As if to drive home the point, Seward arranges a visit with his dreadful convict dad, who’s full of scorn and rage, but also an odd affection. Turns out pops is “proud” of Seward for doing his time and keeping his mouth shut. “Dying in a jumpsuit doesn’t make you a man,” says the son, clearly regretting the face-to-face.
Oh, and getting back to Alton’s death for a moment, what was up with the missed bed check? Turns out bald badass Becker didn’t show up for his shift because he “had to take care of something.” And babyfaced Henderson was late because “the baby” was teething again. But wait: Are we 100 percent certain he has a baby? Until we see said infant, dude remains on my suspect list. How about you?
THE DETECTIVES | Linden and Reddick exchange more barbs, with our brassy rehead coming out on top again. Reddick strikes first, referring to our favorite crime-solving duo as “Linden” and “Mrs. Linden.” But when he mentions that Skinner thought they could use help, Linden lobs back a priceless zinger: “Let us know when it gets here.” Holder, though, shows some solidarity with his old partner, laughing at the way he calls Angie “four-fifths of a hand job” and wondering crassly, “did she finger Mills?” (As the girl with the missing digit lies in a hospital bed mere yards away.) (Also, in my favorite throwaway moment, Holder bums a cigarette from an elderly, wheelchair-bound patient. Why did I love that scene so much? And does it mean there’s something wrong with me? Feel free to refute that theory below!)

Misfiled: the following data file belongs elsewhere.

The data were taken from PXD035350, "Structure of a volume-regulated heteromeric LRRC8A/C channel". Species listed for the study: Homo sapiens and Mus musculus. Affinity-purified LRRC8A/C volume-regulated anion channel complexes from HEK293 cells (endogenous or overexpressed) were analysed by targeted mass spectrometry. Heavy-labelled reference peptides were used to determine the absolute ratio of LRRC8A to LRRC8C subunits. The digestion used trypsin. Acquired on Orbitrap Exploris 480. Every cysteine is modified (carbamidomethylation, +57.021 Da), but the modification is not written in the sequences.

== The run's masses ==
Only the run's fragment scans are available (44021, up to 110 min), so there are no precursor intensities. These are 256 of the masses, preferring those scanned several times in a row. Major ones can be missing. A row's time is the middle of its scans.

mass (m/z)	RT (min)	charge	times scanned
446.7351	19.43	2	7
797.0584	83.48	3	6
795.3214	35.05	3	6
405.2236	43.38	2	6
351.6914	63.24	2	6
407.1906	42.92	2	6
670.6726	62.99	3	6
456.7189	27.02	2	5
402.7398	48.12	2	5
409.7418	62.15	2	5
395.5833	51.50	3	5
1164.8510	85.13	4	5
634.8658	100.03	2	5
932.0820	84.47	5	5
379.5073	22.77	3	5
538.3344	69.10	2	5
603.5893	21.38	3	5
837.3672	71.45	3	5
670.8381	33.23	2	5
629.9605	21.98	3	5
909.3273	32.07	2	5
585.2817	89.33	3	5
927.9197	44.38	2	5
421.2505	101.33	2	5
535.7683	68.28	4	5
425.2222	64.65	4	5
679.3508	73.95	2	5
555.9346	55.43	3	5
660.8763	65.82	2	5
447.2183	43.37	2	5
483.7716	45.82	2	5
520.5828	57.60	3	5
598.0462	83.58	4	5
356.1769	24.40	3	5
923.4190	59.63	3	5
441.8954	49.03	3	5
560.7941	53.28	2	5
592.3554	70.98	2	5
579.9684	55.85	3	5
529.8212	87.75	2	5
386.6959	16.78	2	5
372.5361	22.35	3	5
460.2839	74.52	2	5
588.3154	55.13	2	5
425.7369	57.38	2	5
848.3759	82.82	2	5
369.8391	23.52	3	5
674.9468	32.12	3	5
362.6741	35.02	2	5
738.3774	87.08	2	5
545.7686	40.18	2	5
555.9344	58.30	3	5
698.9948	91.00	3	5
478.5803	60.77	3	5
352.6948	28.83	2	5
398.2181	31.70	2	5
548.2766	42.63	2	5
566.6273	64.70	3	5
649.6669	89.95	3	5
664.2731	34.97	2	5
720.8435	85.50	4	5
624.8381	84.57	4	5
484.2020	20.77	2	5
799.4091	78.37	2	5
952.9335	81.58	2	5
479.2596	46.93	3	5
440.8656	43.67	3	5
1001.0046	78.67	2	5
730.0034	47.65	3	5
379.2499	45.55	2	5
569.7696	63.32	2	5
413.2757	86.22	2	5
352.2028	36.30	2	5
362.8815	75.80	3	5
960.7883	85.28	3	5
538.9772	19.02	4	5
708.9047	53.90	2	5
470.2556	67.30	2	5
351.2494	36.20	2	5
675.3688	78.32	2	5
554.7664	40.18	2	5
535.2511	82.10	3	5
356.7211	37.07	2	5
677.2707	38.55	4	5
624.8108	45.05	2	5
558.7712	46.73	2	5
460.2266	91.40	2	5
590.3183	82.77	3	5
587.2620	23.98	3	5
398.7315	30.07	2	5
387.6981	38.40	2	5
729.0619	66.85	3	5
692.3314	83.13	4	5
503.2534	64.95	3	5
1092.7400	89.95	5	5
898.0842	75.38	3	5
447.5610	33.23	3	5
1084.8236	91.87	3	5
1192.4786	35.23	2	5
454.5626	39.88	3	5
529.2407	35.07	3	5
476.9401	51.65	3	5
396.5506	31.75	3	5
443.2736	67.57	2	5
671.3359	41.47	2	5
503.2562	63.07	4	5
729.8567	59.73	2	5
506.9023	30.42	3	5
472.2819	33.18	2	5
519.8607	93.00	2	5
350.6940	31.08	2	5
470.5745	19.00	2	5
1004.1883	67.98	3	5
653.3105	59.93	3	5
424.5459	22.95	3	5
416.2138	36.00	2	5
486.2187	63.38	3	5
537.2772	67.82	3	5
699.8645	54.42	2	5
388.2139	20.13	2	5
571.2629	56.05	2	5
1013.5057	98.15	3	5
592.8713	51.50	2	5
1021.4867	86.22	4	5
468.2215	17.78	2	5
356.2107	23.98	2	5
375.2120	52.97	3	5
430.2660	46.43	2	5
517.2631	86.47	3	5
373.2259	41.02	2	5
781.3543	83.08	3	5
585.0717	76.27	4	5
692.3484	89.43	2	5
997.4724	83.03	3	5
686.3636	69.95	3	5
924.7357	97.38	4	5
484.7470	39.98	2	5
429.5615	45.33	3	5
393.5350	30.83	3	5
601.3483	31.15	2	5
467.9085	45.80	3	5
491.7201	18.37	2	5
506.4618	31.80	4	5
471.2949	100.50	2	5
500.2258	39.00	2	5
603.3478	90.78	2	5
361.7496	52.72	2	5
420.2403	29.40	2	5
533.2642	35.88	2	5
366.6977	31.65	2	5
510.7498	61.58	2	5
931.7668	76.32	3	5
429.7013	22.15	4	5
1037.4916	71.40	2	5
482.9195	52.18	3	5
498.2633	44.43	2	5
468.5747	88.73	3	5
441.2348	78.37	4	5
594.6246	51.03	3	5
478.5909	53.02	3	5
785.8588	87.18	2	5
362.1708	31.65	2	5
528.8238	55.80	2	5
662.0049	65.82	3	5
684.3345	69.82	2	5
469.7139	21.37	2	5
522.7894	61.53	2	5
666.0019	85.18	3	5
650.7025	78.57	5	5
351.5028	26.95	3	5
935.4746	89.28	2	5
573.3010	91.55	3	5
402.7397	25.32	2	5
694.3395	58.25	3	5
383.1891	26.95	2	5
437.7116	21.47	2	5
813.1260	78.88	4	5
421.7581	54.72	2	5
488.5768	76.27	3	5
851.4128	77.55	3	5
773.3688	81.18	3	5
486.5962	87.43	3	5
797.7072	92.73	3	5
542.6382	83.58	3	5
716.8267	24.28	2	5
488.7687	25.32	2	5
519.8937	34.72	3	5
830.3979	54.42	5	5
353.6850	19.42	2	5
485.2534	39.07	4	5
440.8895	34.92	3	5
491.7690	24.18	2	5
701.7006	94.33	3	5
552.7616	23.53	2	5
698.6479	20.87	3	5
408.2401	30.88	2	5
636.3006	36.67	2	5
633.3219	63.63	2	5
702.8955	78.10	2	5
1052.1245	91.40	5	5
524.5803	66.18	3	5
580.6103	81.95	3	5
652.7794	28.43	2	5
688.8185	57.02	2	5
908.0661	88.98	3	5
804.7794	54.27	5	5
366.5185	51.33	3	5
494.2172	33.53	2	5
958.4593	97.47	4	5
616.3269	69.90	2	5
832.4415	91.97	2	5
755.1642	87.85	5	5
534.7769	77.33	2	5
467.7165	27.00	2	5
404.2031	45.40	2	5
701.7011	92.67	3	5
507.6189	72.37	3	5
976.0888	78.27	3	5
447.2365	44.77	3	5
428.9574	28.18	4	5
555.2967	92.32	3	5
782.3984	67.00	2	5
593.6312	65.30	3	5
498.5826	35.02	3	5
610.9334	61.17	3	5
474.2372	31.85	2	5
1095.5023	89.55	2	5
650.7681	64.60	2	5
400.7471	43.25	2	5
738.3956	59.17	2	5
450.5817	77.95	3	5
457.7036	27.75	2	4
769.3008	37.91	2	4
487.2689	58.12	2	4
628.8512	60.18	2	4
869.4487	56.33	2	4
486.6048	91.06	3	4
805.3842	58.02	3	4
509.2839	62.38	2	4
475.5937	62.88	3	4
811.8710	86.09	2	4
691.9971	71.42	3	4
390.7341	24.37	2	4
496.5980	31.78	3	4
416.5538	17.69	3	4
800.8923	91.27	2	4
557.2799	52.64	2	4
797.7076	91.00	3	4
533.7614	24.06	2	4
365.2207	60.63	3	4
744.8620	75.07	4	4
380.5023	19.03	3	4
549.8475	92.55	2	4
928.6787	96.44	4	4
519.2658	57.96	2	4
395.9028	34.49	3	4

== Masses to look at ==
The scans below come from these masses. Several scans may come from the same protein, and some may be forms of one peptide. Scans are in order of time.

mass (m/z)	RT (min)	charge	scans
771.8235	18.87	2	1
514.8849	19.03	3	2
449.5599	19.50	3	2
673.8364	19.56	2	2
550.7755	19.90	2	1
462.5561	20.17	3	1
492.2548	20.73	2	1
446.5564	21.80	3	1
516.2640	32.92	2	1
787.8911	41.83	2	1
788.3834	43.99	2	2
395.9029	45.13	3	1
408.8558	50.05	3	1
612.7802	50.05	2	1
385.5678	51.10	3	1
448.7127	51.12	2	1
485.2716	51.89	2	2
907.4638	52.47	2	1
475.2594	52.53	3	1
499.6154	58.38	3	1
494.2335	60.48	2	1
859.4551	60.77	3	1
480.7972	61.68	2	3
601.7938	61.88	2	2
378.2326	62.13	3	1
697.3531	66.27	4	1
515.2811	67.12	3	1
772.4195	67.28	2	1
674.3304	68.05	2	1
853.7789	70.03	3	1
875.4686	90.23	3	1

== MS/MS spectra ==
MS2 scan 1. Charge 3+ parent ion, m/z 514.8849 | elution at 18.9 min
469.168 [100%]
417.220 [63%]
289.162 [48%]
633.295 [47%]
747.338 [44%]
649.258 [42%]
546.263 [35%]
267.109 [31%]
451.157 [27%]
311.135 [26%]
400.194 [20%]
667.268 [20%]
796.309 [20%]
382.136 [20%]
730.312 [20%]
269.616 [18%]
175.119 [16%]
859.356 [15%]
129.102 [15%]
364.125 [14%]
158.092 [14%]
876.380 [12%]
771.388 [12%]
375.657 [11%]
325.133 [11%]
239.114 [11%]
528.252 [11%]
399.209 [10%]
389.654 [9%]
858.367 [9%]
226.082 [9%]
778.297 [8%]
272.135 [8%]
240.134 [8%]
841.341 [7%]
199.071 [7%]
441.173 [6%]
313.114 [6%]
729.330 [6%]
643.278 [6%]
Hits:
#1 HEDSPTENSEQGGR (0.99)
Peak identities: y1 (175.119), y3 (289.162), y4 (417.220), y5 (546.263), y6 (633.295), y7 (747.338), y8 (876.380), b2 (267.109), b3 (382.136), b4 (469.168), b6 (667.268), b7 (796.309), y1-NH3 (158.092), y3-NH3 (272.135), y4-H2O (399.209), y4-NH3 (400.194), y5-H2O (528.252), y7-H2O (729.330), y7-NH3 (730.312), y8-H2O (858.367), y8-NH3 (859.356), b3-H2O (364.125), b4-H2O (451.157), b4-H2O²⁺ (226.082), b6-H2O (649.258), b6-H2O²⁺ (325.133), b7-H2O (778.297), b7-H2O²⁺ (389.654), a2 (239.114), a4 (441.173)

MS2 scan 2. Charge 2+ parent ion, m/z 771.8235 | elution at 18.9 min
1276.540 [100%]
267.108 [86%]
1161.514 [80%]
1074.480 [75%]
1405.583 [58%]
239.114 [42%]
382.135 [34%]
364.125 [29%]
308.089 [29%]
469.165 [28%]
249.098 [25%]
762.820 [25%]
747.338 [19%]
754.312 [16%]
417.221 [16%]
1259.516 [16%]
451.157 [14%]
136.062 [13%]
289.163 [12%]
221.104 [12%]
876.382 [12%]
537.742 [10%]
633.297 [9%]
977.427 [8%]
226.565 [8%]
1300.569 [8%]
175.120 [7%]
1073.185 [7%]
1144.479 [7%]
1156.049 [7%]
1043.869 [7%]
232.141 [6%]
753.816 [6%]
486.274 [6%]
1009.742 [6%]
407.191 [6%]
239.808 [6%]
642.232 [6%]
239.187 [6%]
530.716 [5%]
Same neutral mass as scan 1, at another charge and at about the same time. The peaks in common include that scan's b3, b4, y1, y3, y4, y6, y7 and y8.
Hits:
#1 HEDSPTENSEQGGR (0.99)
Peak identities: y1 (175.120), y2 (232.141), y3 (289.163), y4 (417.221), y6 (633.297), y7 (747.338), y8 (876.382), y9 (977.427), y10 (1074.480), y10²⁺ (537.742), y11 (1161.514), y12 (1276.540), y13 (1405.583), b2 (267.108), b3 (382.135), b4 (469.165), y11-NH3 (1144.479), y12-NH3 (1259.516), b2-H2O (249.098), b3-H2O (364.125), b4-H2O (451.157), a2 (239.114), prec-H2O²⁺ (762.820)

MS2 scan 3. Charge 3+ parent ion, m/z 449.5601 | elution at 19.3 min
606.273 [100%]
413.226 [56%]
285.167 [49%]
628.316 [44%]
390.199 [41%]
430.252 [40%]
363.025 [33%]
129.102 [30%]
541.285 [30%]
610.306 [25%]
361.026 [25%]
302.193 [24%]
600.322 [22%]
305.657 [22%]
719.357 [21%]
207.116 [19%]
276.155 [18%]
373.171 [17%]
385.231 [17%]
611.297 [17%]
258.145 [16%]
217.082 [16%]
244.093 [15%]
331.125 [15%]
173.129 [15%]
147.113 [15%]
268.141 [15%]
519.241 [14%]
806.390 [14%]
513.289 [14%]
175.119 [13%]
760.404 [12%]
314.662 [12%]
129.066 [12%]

And finally, Adrian’s foster mother shows up angry, having discovered Linden visited the boy at his school and noting that he’s gone back to sleeping in his closet — a big, big setback in his progress. Linden promises not to do it again, but her mind has already jumped to that detail about the kid’s sleeping habits (leading to her aforementioned theory about Seward’s innocence). Later, when Linden tells Skinner she thinks Seward was wrongly convicted, he blows up. Is she too close to the case? Is there a difference between following instincts and obsession, he asks? “I’m following the evidence,” hisses Linden. She may not be a great mom. She may not be a great friend. She might even be a bit mad. But the woman has pretty solid crime-solving instincts — and that’s something not even Skinner (who has much at stake if Seward’s conviction is overturned) can’t deny.
What did you think of The Killing’s latest hour? What burning questions will keep you up tonight? Sound off below!